was an officer with the Aurora police department and was assigned to serve as a school resource officer at Aurora East High School. Fichtel testified that at about 3 p.m. he was sitting in a marked squad car, monitoring traffic as students left school for the day. Fichtel's squad car was located in a southbound lane of Smith Boulevard. Fichtel observed defendant drive up alongside his vehicle and come to a stop, blocking traffic behind her. Shortly thereafter, defendant's son exited the school and got into defendant's vehicle. As defendant started to drive off, Fichtel activated his vehicle's emergency lights and defendant stopped her vehicle. Fichtel told defendant that he had stopped her because she had been obstructing traffic when she stopped to pick up her son. According to Fichtel, defendant became argumentative. Fichtel decided to issue a ticket to defendant. He told her not to move and he then walked back to his squad car and called dispatch for backup. Defendant began to pull away slowly. Fichtel approached the driver's-side window of defendant's vehicle and told defendant to stop. Fichtel asked to see defendant's driver's license and proof of insurance. According to Fichtel, defendant responded with an expletive and said, " I don't have to give you shit." Fichtel repeated his request and was met with a similar response. Defendant then drove away.

[¶4] Fichtel returned to his squad car and followed defendant's vehicle as it proceeded south on Smith Boulevard and then east on Sixth Avenue. Fichtel caught up with defendant's vehicle at the corner of Sixth Avenue and Farnum Avenue. Defendant pulled her vehicle over. Fichtel told defendant that she was under arrest and directed her to exit the vehicle. According to Fichtel, defendant responded, " I don't have to do shit." Fichtel again told defendant to exit the vehicle, but defendant continued to protest and did not comply. Fichtel opened the driver's-side door and again told defendant to get out of the vehicle. Again defendant did not comply. Fichtel grabbed defendant's left arm and told defendant once more to exit the vehicle. Defendant pulled her arm away. Fichtel reached into the vehicle to remove defendant's seatbelt. As he did so, he felt defendant kick him in the chest. Fichtel then pulled defendant out of the vehicle and placed her under arrest.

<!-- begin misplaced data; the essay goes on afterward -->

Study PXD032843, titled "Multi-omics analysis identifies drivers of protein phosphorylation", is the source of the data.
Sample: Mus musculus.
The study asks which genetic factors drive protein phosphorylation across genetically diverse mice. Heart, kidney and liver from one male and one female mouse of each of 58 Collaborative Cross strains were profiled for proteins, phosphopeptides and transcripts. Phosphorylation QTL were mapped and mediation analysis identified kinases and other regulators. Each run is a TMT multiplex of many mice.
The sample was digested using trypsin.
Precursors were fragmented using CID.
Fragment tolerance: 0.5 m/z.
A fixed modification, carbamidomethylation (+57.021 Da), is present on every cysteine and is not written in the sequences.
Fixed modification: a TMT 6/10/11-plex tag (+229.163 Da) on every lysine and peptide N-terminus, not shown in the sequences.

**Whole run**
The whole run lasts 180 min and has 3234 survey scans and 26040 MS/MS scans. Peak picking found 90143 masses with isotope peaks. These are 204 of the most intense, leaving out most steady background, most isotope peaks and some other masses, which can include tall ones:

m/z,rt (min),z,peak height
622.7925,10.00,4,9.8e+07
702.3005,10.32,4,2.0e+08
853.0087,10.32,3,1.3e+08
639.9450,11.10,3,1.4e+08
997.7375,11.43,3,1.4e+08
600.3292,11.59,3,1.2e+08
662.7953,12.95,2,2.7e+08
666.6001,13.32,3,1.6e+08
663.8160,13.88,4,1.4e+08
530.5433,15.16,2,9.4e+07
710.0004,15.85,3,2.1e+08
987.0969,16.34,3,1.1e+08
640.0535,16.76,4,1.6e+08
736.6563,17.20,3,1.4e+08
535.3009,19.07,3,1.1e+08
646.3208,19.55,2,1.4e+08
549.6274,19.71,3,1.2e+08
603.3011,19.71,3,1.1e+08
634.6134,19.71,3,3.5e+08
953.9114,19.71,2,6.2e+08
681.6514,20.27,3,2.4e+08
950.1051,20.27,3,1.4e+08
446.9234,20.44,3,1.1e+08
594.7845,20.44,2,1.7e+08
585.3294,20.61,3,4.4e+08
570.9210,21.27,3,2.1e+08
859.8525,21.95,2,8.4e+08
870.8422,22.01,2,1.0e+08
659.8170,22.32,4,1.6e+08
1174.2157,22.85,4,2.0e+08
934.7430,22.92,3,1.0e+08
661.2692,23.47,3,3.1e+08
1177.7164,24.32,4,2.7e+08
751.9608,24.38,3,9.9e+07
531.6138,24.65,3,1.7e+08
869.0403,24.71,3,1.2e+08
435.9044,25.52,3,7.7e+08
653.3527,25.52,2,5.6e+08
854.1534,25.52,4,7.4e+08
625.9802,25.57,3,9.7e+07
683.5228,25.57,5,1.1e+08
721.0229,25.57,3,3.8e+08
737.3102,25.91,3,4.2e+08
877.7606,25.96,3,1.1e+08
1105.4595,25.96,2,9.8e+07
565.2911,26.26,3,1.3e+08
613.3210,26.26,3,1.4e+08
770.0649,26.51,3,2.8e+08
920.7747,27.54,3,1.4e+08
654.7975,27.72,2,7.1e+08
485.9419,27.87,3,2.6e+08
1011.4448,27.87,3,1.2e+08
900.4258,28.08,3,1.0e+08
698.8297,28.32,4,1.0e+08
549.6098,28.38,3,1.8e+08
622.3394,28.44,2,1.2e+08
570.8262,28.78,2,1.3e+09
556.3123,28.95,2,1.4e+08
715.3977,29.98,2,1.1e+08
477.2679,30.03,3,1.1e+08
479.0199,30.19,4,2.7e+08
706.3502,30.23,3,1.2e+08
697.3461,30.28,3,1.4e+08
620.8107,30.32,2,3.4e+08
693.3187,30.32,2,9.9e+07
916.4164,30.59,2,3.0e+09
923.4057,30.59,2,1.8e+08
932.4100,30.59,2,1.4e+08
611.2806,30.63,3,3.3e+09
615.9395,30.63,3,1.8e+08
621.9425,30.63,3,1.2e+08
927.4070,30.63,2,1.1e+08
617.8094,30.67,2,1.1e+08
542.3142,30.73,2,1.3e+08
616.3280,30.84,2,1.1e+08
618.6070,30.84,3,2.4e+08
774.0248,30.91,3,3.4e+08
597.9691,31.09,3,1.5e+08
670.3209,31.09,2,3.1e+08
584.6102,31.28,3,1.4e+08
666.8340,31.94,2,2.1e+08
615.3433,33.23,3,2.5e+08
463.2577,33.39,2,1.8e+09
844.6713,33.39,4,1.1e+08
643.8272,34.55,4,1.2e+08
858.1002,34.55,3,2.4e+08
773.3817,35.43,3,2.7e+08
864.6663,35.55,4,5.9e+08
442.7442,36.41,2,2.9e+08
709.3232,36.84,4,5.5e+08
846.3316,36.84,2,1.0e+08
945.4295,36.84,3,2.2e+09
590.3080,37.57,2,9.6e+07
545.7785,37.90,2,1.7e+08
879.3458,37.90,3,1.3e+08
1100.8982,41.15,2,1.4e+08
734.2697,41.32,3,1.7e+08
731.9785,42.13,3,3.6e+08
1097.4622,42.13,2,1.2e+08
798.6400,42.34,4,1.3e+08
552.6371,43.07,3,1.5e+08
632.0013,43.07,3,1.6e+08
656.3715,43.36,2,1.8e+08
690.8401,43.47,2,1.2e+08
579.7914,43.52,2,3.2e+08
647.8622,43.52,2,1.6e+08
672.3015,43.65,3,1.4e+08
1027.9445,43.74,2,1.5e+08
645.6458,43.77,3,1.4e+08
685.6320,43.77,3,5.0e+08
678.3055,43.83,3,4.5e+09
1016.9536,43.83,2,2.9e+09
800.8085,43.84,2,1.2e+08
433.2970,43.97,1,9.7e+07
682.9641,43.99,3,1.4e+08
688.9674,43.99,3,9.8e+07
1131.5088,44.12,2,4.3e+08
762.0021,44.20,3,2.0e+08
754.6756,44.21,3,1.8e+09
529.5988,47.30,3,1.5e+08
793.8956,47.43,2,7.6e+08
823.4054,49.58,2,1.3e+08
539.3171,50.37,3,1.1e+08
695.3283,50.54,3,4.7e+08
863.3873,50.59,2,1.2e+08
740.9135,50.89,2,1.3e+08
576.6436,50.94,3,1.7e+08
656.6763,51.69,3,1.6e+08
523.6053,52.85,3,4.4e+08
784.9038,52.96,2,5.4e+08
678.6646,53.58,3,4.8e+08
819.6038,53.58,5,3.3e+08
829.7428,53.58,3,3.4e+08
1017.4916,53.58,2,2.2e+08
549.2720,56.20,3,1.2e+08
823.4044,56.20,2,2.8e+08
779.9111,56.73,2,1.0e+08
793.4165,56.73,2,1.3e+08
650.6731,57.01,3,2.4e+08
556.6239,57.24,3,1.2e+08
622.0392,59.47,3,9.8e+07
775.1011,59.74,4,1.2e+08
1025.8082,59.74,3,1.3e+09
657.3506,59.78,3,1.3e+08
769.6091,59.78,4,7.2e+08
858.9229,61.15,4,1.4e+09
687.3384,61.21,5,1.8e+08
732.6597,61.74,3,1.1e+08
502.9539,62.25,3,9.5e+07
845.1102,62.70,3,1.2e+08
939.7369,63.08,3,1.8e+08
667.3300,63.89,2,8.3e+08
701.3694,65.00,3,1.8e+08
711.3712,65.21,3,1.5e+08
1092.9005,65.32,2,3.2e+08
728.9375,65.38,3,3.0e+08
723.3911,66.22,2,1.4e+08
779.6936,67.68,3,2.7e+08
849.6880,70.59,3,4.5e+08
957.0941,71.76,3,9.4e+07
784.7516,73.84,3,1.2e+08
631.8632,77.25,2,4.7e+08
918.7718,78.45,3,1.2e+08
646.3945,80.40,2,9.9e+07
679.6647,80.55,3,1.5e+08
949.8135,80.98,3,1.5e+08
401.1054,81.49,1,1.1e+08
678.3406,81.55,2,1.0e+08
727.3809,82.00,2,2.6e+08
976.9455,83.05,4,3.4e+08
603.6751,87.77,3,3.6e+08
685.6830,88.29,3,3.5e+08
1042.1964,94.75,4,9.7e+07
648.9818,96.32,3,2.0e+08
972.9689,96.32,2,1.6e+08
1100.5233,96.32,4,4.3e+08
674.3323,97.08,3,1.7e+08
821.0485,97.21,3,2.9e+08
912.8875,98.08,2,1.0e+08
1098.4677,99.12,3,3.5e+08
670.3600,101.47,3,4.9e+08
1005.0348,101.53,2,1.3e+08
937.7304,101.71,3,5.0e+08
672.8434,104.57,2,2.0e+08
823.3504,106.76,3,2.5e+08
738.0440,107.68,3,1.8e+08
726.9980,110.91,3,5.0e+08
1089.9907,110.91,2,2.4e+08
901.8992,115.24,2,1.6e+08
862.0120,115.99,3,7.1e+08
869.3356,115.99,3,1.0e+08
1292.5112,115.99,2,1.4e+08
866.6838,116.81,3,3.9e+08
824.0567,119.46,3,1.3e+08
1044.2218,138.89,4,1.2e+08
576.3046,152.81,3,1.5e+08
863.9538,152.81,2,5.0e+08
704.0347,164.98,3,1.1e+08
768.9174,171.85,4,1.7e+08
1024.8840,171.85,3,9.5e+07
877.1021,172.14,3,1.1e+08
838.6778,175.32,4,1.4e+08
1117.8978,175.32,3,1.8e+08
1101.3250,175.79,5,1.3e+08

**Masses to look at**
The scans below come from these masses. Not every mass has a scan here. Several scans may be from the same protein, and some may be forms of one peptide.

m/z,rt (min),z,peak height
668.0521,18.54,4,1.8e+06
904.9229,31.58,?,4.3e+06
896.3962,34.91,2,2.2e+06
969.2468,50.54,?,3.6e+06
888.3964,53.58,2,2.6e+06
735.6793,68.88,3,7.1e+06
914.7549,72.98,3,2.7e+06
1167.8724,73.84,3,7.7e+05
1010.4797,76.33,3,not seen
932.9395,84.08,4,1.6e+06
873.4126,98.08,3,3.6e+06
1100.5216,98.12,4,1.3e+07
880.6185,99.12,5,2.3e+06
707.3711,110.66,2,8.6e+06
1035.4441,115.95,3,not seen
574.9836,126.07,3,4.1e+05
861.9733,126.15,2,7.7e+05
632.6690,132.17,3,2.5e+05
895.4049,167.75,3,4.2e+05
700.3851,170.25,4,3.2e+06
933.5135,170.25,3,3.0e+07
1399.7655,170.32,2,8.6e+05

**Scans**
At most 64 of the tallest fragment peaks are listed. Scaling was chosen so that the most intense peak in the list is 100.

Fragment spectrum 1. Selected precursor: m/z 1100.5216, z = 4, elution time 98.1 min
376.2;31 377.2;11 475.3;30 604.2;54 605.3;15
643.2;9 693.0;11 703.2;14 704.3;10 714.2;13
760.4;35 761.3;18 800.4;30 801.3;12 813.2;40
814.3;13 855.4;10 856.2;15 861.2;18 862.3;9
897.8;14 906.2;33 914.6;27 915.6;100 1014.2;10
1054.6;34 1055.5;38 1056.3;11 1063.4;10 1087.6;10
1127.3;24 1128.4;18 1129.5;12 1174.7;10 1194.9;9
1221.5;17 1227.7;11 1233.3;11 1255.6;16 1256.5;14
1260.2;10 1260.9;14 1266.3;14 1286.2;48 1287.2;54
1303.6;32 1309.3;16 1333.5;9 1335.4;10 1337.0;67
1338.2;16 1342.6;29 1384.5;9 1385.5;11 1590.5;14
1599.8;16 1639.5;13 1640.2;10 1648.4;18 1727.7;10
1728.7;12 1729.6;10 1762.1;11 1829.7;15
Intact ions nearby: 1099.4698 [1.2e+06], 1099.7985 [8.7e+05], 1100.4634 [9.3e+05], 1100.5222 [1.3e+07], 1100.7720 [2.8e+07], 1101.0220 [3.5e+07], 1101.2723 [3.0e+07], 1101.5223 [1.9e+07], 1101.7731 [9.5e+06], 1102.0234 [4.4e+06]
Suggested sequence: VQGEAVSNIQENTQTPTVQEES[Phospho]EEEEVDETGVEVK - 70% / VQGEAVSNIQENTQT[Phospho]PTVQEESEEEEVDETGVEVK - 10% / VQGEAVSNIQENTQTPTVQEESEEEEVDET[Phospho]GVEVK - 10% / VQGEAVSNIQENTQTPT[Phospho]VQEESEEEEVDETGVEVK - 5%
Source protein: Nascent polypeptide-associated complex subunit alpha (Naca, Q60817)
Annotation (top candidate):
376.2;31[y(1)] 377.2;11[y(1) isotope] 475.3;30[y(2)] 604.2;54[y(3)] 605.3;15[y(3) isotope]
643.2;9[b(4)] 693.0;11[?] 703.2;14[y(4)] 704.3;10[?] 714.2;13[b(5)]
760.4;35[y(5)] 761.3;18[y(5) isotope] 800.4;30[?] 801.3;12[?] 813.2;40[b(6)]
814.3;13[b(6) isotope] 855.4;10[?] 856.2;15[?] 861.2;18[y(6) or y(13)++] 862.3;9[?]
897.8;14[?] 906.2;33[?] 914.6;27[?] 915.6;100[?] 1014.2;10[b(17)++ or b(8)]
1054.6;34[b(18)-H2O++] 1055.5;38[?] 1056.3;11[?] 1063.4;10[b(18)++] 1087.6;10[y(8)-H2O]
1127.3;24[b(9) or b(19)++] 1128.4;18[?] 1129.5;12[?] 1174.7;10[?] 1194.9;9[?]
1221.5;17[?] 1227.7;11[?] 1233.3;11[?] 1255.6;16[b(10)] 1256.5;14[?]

[¶5] Kelly Rodriguez testified for the State that, on the date in question, she was employed by the high school as a cafeteria worker and her daughter attended the school. Rodriguez was acquainted with Fichtel. At around 3 p.m., while waiting to pick up her daughter, Rodriguez observed that Fichtel was involved in a confrontation with a woman whose vehicle was parked in the designated bus area. Rodriguez was parked in a driveway leading from a parking lot to Smith Boulevard. Rodriguez heard the woman tell Fichtel that she was not moving her vehicle. The woman was upset and was cursing. Rodriguez, whose vehicle had been standing next to a fire hydrant, pulled forward onto Smith Boulevard and stopped in a spot that was one car length ahead of the woman's vehicle. Rodriguez heard Fichtel ask for the woman's driver's license. Asked how the woman responded, Rodriguez testified, " She said 'I am not giving you shit.'" Rodriguez saw Fichtel walk back to his squad car. She did not know whether the woman had given Fichtel her driver's license. By that point, Rodriguez's daughter arrived. Rodriguez started to drive off, but the woman pulled away from behind Rodriguez and drove past her on Smith Boulevard. Rodriguez testified that she pulled over in order to avoid being struck by the woman's vehicle.

[¶6] On cross-examination, the following exchange took place:

Page 706

" Q. And at some point when you pulled out or when you were in that area, did Officer Fichtel say to you it was okay for you to go?
MR. STAJDOHAR [Assistant State's Attorney]: Objection, hearsay.
THE COURT: Well, that's ...